Other significant differences would be the establishment of a new criminal liability regime to govern the conduct of preclearance officers, and an enhanced Preclearance Consultative Group, which would provide greater rigour and accountability for overseeing the implementation of the Agreement.
Protections and accountability framework
The Agreement would create a new criminal liability regime that would apply to both CBSA and CBP preclearance officers. Generally speaking, the inspecting party would have primary jurisdiction over its preclearance officers for offenses committed in the performance of official duties. Generally speaking, the host country would have primary criminal jurisdiction over acts committed by preclearance officers outside the performance of official duties, including when they are commuting to and from work.
A bi-national council of senior Canadian and U.S. officials would be established and would meet regularly to facilitate and monitor the implementation of the framework.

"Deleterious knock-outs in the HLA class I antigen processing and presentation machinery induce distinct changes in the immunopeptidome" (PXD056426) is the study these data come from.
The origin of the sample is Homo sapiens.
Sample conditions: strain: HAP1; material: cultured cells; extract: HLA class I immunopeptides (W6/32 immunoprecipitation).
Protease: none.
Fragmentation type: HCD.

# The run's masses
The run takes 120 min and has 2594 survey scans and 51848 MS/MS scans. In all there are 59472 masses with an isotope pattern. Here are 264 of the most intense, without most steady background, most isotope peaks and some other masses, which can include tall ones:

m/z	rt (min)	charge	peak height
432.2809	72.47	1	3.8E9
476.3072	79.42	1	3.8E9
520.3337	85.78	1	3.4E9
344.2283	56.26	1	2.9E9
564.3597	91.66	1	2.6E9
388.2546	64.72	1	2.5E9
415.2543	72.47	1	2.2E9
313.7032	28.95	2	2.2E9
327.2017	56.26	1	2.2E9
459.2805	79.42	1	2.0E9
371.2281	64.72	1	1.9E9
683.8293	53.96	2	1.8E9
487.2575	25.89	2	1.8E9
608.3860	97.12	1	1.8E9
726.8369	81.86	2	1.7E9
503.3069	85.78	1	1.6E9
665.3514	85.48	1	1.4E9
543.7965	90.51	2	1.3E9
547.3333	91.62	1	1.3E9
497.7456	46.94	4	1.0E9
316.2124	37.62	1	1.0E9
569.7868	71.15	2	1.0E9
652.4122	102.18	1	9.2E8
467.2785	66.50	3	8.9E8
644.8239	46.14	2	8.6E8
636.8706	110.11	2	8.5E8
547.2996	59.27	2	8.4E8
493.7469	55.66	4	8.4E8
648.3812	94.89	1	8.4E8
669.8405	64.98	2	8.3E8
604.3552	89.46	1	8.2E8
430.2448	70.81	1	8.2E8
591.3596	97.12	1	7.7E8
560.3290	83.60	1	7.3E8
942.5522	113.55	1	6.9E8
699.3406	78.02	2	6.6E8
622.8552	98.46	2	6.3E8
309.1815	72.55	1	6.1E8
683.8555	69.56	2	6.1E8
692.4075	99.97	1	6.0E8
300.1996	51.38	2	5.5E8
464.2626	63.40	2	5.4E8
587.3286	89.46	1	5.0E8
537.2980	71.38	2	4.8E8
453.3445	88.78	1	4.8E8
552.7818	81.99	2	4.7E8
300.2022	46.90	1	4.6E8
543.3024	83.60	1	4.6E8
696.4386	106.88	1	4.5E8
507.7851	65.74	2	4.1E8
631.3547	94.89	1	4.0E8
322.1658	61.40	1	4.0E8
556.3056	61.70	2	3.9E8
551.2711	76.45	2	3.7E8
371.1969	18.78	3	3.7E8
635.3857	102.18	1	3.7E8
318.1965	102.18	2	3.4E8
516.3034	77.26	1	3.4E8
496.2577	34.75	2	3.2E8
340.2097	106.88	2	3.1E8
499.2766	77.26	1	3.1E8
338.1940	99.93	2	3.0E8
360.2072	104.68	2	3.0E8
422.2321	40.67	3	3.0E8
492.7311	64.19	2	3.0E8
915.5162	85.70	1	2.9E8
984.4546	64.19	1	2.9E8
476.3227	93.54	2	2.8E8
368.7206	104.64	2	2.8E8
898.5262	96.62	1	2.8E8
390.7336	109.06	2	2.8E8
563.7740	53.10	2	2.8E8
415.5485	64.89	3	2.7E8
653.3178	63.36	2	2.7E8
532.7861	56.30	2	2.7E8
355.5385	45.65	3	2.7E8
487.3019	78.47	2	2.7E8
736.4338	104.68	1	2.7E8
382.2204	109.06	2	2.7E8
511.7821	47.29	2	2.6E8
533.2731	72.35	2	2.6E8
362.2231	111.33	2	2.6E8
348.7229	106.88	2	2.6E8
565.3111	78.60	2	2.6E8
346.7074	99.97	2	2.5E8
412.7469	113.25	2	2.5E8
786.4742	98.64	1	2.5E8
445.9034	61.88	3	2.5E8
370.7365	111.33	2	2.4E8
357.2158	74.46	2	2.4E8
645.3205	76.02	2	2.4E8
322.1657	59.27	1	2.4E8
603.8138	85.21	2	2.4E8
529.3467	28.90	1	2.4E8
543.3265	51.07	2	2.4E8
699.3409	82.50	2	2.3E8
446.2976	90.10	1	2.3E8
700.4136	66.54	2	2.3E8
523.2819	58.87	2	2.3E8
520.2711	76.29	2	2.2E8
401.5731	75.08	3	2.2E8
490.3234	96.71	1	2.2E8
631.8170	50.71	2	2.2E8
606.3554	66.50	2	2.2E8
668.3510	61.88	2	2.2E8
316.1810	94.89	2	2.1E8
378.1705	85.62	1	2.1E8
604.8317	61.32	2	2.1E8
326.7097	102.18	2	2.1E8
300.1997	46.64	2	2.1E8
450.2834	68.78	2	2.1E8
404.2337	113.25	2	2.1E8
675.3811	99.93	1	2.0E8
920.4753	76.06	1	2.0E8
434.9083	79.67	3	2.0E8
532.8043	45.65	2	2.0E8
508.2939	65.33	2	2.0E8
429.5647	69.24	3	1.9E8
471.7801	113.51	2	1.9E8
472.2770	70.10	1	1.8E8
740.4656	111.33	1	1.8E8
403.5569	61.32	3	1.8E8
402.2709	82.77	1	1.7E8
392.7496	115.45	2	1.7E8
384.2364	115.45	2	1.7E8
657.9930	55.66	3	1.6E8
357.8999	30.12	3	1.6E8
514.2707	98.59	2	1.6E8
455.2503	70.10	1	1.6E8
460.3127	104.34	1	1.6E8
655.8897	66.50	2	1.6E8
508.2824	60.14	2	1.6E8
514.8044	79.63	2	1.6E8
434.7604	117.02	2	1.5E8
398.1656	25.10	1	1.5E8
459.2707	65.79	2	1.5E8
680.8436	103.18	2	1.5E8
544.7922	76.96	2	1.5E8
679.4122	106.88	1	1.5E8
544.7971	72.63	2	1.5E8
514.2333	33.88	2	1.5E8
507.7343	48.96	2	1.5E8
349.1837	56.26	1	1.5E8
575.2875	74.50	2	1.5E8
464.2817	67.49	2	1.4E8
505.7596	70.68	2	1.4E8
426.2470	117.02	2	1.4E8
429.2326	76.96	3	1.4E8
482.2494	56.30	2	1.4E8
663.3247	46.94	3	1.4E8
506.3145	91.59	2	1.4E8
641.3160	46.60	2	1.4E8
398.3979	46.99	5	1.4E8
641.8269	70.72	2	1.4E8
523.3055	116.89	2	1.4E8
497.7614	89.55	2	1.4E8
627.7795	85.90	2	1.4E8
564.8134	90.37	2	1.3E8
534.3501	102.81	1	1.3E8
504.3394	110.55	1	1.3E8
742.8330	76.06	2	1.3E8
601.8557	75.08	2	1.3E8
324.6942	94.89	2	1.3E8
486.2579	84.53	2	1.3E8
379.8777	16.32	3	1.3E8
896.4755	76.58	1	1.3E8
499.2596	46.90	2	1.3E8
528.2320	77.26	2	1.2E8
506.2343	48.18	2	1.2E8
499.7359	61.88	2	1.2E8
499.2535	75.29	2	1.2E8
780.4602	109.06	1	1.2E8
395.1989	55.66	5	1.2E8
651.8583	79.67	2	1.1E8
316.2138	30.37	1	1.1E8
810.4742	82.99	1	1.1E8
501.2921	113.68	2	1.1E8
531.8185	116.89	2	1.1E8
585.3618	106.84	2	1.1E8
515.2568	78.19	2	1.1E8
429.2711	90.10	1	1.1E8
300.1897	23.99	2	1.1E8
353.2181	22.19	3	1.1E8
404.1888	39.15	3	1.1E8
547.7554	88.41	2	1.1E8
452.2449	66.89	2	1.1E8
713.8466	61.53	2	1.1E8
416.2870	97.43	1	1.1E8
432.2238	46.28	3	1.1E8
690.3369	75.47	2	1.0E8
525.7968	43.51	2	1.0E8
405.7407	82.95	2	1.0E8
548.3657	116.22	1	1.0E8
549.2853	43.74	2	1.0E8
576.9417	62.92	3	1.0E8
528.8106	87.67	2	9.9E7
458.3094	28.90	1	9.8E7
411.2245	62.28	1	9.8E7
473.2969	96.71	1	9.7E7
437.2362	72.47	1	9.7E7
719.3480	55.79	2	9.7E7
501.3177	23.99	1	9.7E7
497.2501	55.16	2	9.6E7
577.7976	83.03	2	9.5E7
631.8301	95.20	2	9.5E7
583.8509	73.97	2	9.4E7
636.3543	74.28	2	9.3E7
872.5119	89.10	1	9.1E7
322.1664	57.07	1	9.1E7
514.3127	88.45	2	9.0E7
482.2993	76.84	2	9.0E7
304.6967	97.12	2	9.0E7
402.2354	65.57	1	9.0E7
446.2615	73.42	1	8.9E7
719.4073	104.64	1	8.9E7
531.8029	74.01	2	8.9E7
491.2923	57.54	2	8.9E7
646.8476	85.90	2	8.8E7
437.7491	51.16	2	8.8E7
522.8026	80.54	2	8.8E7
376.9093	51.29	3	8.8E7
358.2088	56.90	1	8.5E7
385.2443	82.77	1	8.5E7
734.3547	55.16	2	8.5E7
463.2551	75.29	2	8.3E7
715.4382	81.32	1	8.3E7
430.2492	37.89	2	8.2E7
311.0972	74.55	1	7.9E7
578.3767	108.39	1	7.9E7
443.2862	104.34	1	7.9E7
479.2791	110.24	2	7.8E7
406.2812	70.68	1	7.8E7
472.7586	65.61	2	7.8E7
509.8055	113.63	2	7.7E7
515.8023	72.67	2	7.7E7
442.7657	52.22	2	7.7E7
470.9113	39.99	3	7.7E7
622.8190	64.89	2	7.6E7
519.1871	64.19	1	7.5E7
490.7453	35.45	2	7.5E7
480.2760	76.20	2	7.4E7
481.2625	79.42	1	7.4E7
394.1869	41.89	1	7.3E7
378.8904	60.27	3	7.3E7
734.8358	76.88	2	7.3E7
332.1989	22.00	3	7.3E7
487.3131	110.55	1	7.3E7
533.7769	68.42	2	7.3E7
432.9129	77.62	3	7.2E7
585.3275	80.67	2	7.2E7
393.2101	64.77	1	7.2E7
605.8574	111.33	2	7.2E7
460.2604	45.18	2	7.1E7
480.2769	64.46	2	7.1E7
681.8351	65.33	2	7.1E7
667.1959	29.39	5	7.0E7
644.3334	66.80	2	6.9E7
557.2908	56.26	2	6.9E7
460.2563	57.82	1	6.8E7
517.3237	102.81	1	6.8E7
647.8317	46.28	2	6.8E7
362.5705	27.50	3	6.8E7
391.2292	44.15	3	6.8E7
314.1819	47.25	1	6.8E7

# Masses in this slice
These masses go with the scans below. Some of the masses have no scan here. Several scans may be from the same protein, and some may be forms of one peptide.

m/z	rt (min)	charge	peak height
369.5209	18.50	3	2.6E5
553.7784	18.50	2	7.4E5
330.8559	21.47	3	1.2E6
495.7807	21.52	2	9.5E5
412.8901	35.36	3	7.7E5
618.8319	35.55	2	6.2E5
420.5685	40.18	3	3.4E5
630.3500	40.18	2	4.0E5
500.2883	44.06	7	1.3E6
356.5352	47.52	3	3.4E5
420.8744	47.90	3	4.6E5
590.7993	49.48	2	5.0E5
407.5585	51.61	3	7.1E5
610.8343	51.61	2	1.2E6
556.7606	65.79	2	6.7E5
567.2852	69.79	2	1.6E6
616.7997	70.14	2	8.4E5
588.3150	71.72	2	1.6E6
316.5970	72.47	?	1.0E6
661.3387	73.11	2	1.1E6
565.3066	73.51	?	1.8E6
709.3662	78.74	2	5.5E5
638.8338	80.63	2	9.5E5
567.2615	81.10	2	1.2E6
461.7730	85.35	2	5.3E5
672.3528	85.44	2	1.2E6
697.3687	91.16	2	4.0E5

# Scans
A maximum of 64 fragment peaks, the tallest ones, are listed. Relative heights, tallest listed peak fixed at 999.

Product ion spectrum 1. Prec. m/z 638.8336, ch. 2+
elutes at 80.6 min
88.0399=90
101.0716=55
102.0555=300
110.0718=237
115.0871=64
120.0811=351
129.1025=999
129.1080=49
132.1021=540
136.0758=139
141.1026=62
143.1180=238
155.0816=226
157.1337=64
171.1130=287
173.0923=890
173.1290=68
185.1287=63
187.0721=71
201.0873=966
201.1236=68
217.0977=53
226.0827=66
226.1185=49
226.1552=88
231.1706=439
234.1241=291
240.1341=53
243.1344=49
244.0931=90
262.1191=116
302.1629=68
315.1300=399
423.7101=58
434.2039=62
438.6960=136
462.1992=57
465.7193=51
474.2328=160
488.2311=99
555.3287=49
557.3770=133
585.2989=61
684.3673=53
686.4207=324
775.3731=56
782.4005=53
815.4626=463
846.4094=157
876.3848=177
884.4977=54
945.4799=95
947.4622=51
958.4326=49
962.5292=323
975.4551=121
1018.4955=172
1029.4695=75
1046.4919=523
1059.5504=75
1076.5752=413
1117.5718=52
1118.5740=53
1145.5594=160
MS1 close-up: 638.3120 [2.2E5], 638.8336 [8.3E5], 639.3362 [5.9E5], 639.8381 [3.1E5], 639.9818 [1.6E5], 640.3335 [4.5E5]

Would U.S. CBP preclearance officers have the authority to make arrests on Canadian soil?
No, as with the existing Air Transport Preclearance Agreement with the U.S., CBP preclearance officers would not have peace officer status in Canada so could not make arrests. In situations requiring an arrest to be made, the CBP preclearance officer would detain the individual (travellers and non-travellers) until a Canadian law enforcement officer arrives.
Respecting Canadian laws and sovereignty